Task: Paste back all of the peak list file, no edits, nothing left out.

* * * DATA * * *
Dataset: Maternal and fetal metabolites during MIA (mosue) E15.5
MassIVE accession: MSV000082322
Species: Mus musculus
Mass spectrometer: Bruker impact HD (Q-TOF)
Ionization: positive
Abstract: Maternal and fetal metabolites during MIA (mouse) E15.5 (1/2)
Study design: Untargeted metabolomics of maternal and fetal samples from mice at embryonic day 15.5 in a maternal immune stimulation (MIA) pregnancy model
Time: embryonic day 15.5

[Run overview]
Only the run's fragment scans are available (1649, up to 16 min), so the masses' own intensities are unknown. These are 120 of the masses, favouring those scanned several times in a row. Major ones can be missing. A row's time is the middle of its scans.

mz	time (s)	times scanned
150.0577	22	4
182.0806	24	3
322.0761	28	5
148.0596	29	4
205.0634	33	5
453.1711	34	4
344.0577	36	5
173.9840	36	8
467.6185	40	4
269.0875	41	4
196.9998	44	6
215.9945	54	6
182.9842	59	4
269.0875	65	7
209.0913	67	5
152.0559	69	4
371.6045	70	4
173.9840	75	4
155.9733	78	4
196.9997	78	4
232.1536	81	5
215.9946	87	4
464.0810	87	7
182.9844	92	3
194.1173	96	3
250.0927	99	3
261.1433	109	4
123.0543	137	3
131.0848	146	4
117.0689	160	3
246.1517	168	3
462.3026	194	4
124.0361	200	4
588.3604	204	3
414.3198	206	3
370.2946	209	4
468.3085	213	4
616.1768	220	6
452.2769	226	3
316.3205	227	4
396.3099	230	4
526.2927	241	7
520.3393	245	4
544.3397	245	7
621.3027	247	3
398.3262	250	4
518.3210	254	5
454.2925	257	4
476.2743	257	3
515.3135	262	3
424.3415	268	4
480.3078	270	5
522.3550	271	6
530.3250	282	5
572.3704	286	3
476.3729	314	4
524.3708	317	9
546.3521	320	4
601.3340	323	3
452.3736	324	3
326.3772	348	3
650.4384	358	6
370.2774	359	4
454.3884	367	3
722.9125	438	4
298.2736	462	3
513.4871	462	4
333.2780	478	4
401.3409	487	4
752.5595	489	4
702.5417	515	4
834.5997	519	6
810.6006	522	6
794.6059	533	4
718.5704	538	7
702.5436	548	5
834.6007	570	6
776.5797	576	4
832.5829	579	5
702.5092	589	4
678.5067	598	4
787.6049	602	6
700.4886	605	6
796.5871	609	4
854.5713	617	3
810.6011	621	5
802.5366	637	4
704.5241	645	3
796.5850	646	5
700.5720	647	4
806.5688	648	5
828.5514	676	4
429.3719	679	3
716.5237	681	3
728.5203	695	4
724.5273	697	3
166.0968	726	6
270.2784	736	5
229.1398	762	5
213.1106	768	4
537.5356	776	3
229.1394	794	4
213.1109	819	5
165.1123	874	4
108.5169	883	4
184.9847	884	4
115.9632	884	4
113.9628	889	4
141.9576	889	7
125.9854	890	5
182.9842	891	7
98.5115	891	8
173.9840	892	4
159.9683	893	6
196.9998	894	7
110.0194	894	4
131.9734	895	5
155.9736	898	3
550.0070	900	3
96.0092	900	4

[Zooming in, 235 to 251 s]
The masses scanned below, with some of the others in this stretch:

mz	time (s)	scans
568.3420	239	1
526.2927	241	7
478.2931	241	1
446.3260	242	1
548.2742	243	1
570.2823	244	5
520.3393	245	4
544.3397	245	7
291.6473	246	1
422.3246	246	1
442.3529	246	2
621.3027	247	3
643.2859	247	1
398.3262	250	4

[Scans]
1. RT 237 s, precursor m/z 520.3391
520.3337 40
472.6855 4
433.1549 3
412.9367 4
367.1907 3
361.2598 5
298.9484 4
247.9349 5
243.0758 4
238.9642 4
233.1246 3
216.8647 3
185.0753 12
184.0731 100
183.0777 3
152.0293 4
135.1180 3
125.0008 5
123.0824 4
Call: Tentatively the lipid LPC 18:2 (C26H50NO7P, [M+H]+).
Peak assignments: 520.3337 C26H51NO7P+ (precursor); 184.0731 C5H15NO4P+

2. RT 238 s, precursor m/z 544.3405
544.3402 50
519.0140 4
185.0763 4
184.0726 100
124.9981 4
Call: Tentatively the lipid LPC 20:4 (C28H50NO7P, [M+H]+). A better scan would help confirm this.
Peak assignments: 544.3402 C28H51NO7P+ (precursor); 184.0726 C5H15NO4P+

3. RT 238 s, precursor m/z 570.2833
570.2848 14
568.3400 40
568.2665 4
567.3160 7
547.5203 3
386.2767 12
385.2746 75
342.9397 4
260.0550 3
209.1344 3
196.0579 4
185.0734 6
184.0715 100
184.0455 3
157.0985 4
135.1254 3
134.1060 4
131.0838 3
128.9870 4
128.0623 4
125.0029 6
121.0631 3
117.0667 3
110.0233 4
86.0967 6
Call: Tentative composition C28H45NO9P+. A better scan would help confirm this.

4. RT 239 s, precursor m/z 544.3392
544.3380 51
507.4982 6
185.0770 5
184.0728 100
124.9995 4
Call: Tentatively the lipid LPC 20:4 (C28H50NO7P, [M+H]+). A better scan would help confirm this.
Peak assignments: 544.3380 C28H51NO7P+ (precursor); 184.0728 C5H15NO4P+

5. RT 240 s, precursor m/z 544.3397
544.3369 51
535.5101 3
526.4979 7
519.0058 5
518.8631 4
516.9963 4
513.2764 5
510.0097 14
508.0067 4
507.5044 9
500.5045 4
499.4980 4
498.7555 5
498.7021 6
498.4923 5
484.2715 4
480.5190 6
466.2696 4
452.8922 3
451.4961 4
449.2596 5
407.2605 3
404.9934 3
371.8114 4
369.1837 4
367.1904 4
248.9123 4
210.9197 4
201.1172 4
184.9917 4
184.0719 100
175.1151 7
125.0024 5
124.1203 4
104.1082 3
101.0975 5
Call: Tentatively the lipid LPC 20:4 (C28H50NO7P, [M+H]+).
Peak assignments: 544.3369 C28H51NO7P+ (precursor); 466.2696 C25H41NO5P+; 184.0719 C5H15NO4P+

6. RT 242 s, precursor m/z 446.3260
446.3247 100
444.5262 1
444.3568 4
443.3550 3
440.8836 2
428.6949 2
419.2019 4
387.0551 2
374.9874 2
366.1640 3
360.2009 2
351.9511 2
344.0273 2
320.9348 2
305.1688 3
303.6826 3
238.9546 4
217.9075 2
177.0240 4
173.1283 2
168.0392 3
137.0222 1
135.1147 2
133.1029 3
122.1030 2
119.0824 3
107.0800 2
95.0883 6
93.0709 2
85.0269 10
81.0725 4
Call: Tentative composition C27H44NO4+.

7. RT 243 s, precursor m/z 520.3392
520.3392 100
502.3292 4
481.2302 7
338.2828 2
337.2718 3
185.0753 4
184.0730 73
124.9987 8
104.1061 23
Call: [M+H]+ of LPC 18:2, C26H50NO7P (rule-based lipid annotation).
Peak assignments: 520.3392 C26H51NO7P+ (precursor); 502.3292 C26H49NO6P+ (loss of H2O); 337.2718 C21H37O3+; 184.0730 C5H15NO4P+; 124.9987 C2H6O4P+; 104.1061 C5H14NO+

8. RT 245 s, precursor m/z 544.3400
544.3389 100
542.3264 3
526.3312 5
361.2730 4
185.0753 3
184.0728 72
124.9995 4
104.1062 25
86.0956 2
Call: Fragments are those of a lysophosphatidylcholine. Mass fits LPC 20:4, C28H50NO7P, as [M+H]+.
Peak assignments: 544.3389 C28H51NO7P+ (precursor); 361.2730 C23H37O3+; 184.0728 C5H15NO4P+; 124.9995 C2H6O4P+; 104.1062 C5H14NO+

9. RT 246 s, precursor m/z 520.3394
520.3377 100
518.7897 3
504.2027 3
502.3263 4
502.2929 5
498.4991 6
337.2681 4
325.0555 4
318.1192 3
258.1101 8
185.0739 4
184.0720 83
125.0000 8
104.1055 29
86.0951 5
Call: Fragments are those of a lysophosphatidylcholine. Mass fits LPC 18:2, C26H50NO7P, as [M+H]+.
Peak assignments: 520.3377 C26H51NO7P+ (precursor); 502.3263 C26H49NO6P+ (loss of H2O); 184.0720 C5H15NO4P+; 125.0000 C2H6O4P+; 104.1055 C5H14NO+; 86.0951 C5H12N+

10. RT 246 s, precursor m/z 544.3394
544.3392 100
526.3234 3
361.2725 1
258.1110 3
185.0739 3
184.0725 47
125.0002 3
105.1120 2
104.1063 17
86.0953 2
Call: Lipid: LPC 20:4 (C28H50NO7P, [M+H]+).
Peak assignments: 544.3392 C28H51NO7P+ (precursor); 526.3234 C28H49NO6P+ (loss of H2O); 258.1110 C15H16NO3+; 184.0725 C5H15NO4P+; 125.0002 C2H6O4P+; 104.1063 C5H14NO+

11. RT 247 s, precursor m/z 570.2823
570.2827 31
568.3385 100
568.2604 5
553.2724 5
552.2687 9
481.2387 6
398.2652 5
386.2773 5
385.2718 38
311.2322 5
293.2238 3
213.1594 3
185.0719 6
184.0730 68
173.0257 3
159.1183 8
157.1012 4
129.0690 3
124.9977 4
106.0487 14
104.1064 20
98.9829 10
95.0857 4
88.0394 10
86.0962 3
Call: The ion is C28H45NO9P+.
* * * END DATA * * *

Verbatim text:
Dataset: Maternal and fetal metabolites during MIA (mosue) E15.5
MassIVE accession: MSV000082322
Species: Mus musculus
Mass spectrometer: Bruker impact HD (Q-TOF)
Ionization: positive
Abstract: Maternal and fetal metabolites during MIA (mouse) E15.5 (1/2)
Study design: Untargeted metabolomics of maternal and fetal samples from mice at embryonic day 15.5 in a maternal immune stimulation (MIA) pregnancy model
Time: embryonic day 15.5

[Run overview]
Only the run's fragment scans are available (1649, up to 16 min), so the masses' own intensities are unknown. These are 120 of the masses, favouring those scanned several times in a row. Major ones can be missing. A row's time is the middle of its scans.

mz	time (s)	times scanned
150.0577	22	4
182.0806	24	3
322.0761	28	5
148.0596	29	4
205.0634	33	5
453.1711	34	4
344.0577	36	5
173.9840	36	8
467.6185	40	4
269.0875	41	4
196.9998	44	6
215.9945	54	6
182.9842	59	4
269.0875	65	7
209.0913	67	5
152.0559	69	4
371.6045	70	4
173.9840	75	4
155.9733	78	4
196.9997	78	4
232.1536	81	5
215.9946	87	4
464.0810	87	7
182.9844	92	3
194.1173	96	3
250.0927	99	3
261.1433	109	4
123.0543	137	3
131.0848	146	4
117.0689	160	3
246.1517	168	3
462.3026	194	4
124.0361	200	4
588.3604	204	3
414.3198	206	3
370.2946	209	4
468.3085	213	4
616.1768	220	6
452.2769	226	3
316.3205	227	4
396.3099	230	4
526.2927	241	7
520.3393	245	4
544.3397	245	7
621.3027	247	3
398.3262	250	4
518.3210	254	5
454.2925	257	4
476.2743	257	3
515.3135	262	3
424.3415	268	4
480.3078	270	5
522.3550	271	6
530.3250	282	5
572.3704	286	3
476.3729	314	4
524.3708	317	9
546.3521	320	4
601.3340	323	3
452.3736	324	3
326.3772	348	3
650.4384	358	6
370.2774	359	4
454.3884	367	3
722.9125	438	4
298.2736	462	3
513.4871	462	4
333.2780	478	4
401.3409	487	4
752.5595	489	4
702.5417	515	4
834.5997	519	6
810.6006	522	6
794.6059	533	4
718.5704	538	7
702.5436	548	5
834.6007	570	6
776.5797	576	4
832.5829	579	5
702.5092	589	4
678.5067	598	4
787.6049	602	6
700.4886	605	6
796.5871	609	4
854.5713	617	3
810.6011	621	5
802.5366	637	4
704.5241	645	3
796.5850	646	5
700.5720	647	4
806.5688	648	5
828.5514	676	4
429.3719	679	3
716.5237	681	3
728.5203	695	4
724.5273	697	3
166.0968	726	6
270.2784	736	5
229.1398	762	5
213.1106	768	4
537.5356	776	3
229.1394	794	4
213.1109	819	5
165.1123	874	4
108.5169	883	4
184.9847	884	4
115.9632	884	4
113.9628	889	4
141.9576	889	7
125.9854	890	5
182.9842	891	7
98.5115	891	8
173.9840	892	4
159.9683	893	6
196.9998	894	7
110.0194	894	4
131.9734	895	5
155.9736	898	3
550.0070	900	3
96.0092	900	4

[Zooming in, 235 to 251 s]
The masses scanned below, with some of the others in this stretch:

mz	time (s)	scans
568.3420	239	1
526.2927	241	7
478.2931	241	1
446.3260	242	1
548.2742	243	1
570.2823	244	5
520.3393	245	4
544.3397	245	7
291.6473	246	1
422.3246	246	1
442.3529	246	2
621.3027	247	3
643.2859	247	1
398.3262	250	4

[Scans]
1. RT 237 s, precursor m/z 520.3391
520.3337 40
472.6855 4
433.1549 3
412.9367 4
367.1907 3
361.2598 5
298.9484 4
247.9349 5
243.0758 4
238.9642 4
233.1246 3
216.8647 3
185.0753 12
184.0731 100
183.0777 3
152.0293 4
135.1180 3
125.0008 5
123.0824 4
Call: Tentatively the lipid LPC 18:2 (C26H50NO7P, [M+H]+).
Peak assignments: 520.3337 C26H51NO7P+ (precursor); 184.0731 C5H15NO4P+

2. RT 238 s, precursor m/z 544.3405
544.3402 50
519.0140 4
185.0763 4
184.0726 100
124.9981 4
Call: Tentatively the lipid LPC 20:4 (C28H50NO7P, [M+H]+). A better scan would help confirm this.
Peak assignments: 544.3402 C28H51NO7P+ (precursor); 184.0726 C5H15NO4P+

3. RT 238 s, precursor m/z 570.2833
570.2848 14
568.3400 40
568.2665 4
567.3160 7
547.5203 3
386.2767 12
385.2746 75
342.9397 4
260.0550 3
209.1344 3
196.0579 4
185.0734 6
184.0715 100
184.0455 3
157.0985 4
135.1254 3
134.1060 4
131.0838 3
128.9870 4
128.0623 4
125.0029 6
121.0631 3
117.0667 3
110.0233 4
86.0967 6
Call: Tentative composition C28H45NO9P+. A better scan would help confirm this.

4. RT 239 s, precursor m/z 544.3392
544.3380 51
507.4982 6
185.0770 5
184.0728 100
124.9995 4
Call: Tentatively the lipid LPC 20:4 (C28H50NO7P, [M+H]+). A better scan would help confirm this.
Peak assignments: 544.3380 C28H51NO7P+ (precursor); 184.0728 C5H15NO4P+

5. RT 240 s, precursor m/z 544.3397
544.3369 51
535.5101 3
526.4979 7
519.0058 5
518.8631 4
516.9963 4
513.2764 5
510.0097 14
508.0067 4
507.5044 9
500.5045 4
499.4980 4
498.7555 5
498.7021 6
498.4923 5
484.2715 4
480.5190 6
466.2696 4
452.8922 3
451.4961 4
449.2596 5
407.2605 3
404.9934 3
371.8114 4
369.1837 4
367.1904 4
248.9123 4
210.9197 4
201.1172 4
184.9917 4
184.0719 100
175.1151 7
125.0024 5
124.1203 4
104.1082 3
101.0975 5
Call: Tentatively the lipid LPC 20:4 (C28H50NO7P, [M+H]+).
Peak assignments: 544.3369 C28H51NO7P+ (precursor); 466.2696 C25H41NO5P+; 184.0719 C5H15NO4P+

6. RT 242 s, precursor m/z 446.3260
446.3247 100
444.5262 1
444.3568 4
443.3550 3
440.8836 2
428.6949 2
419.2019 4
387.0551 2
374.9874 2
366.1640 3
360.2009 2
351.9511 2
344.0273 2
320.9348 2
305.1688 3
303.6826 3
238.9546 4
217.9075 2
177.0240 4
173.1283 2
168.0392 3
137.0222 1
135.1147 2
133.1029 3
122.1030 2
119.0824 3
107.0800 2
95.0883 6
93.0709 2
85.0269 10
81.0725 4
Call: Tentative composition C27H44NO4+.

7. RT 243 s, precursor m/z 520.3392
520.3392 100
502.3292 4
481.2302 7
338.2828 2
337.2718 3
185.0753 4
184.0730 73
124.9987 8
104.1061 23
Call: [M+H]+ of LPC 18:2, C26H50NO7P (rule-based lipid annotation).
Peak assignments: 520.3392 C26H51NO7P+ (precursor); 502.3292 C26H49NO6P+ (loss of H2O); 337.2718 C21H37O3+; 184.0730 C5H15NO4P+; 124.9987 C2H6O4P+; 104.1061 C5H14NO+

8. RT 245 s, precursor m/z 544.3400
544.3389 100
542.3264 3
526.3312 5
361.2730 4
185.0753 3
184.0728 72
124.9995 4
104.1062 25
86.0956 2
Call: Fragments are those of a lysophosphatidylcholine. Mass fits LPC 20:4, C28H50NO7P, as [M+H]+.
Peak assignments: 544.3389 C28H51NO7P+ (precursor); 361.2730 C23H37O3+; 184.0728 C5H15NO4P+; 124.9995 C2H6O4P+; 104.1062 C5H14NO+

9. RT 246 s, precursor m/z 520.3394
520.3377 100
518.7897 3
504.2027 3
502.3263 4
502.2929 5
498.4991 6
337.2681 4
325.0555 4
318.1192 3
258.1101 8
185.0739 4
184.0720 83
125.0000 8
104.1055 29
86.0951 5
Call: Fragments are those of a lysophosphatidylcholine. Mass fits LPC 18:2, C26H50NO7P, as [M+H]+.
Peak assignments: 520.3377 C26H51NO7P+ (precursor); 502.3263 C26H49NO6P+ (loss of H2O); 184.0720 C5H15NO4P+; 125.0000 C2H6O4P+; 104.1055 C5H14NO+; 86.0951 C5H12N+

10. RT 246 s, precursor m/z 544.3394
544.3392 100
526.3234 3
361.2725 1
258.1110 3
185.0739 3
184.0725 47
125.0002 3
105.1120 2
104.1063 17
86.0953 2
Call: Lipid: LPC 20:4 (C28H50NO7P, [M+H]+).
Peak assignments: 544.3392 C28H51NO7P+ (precursor); 526.3234 C28H49NO6P+ (loss of H2O); 258.1110 C15H16NO3+; 184.0725 C5H15NO4P+; 125.0002 C2H6O4P+; 104.1063 C5H14NO+

11. RT 247 s, precursor m/z 570.2823
570.2827 31
568.3385 100
568.2604 5
553.2724 5
552.2687 9
481.2387 6
398.2652 5
386.2773 5
385.2718 38
311.2322 5
293.2238 3
213.1594 3
185.0719 6
184.0730 68
173.0257 3
159.1183 8
157.1012 4
129.0690 3
124.9977 4
106.0487 14
104.1064 20
98.9829 10
95.0857 4
88.0394 10
86.0962 3
Call: The ion is C28H45NO9P+.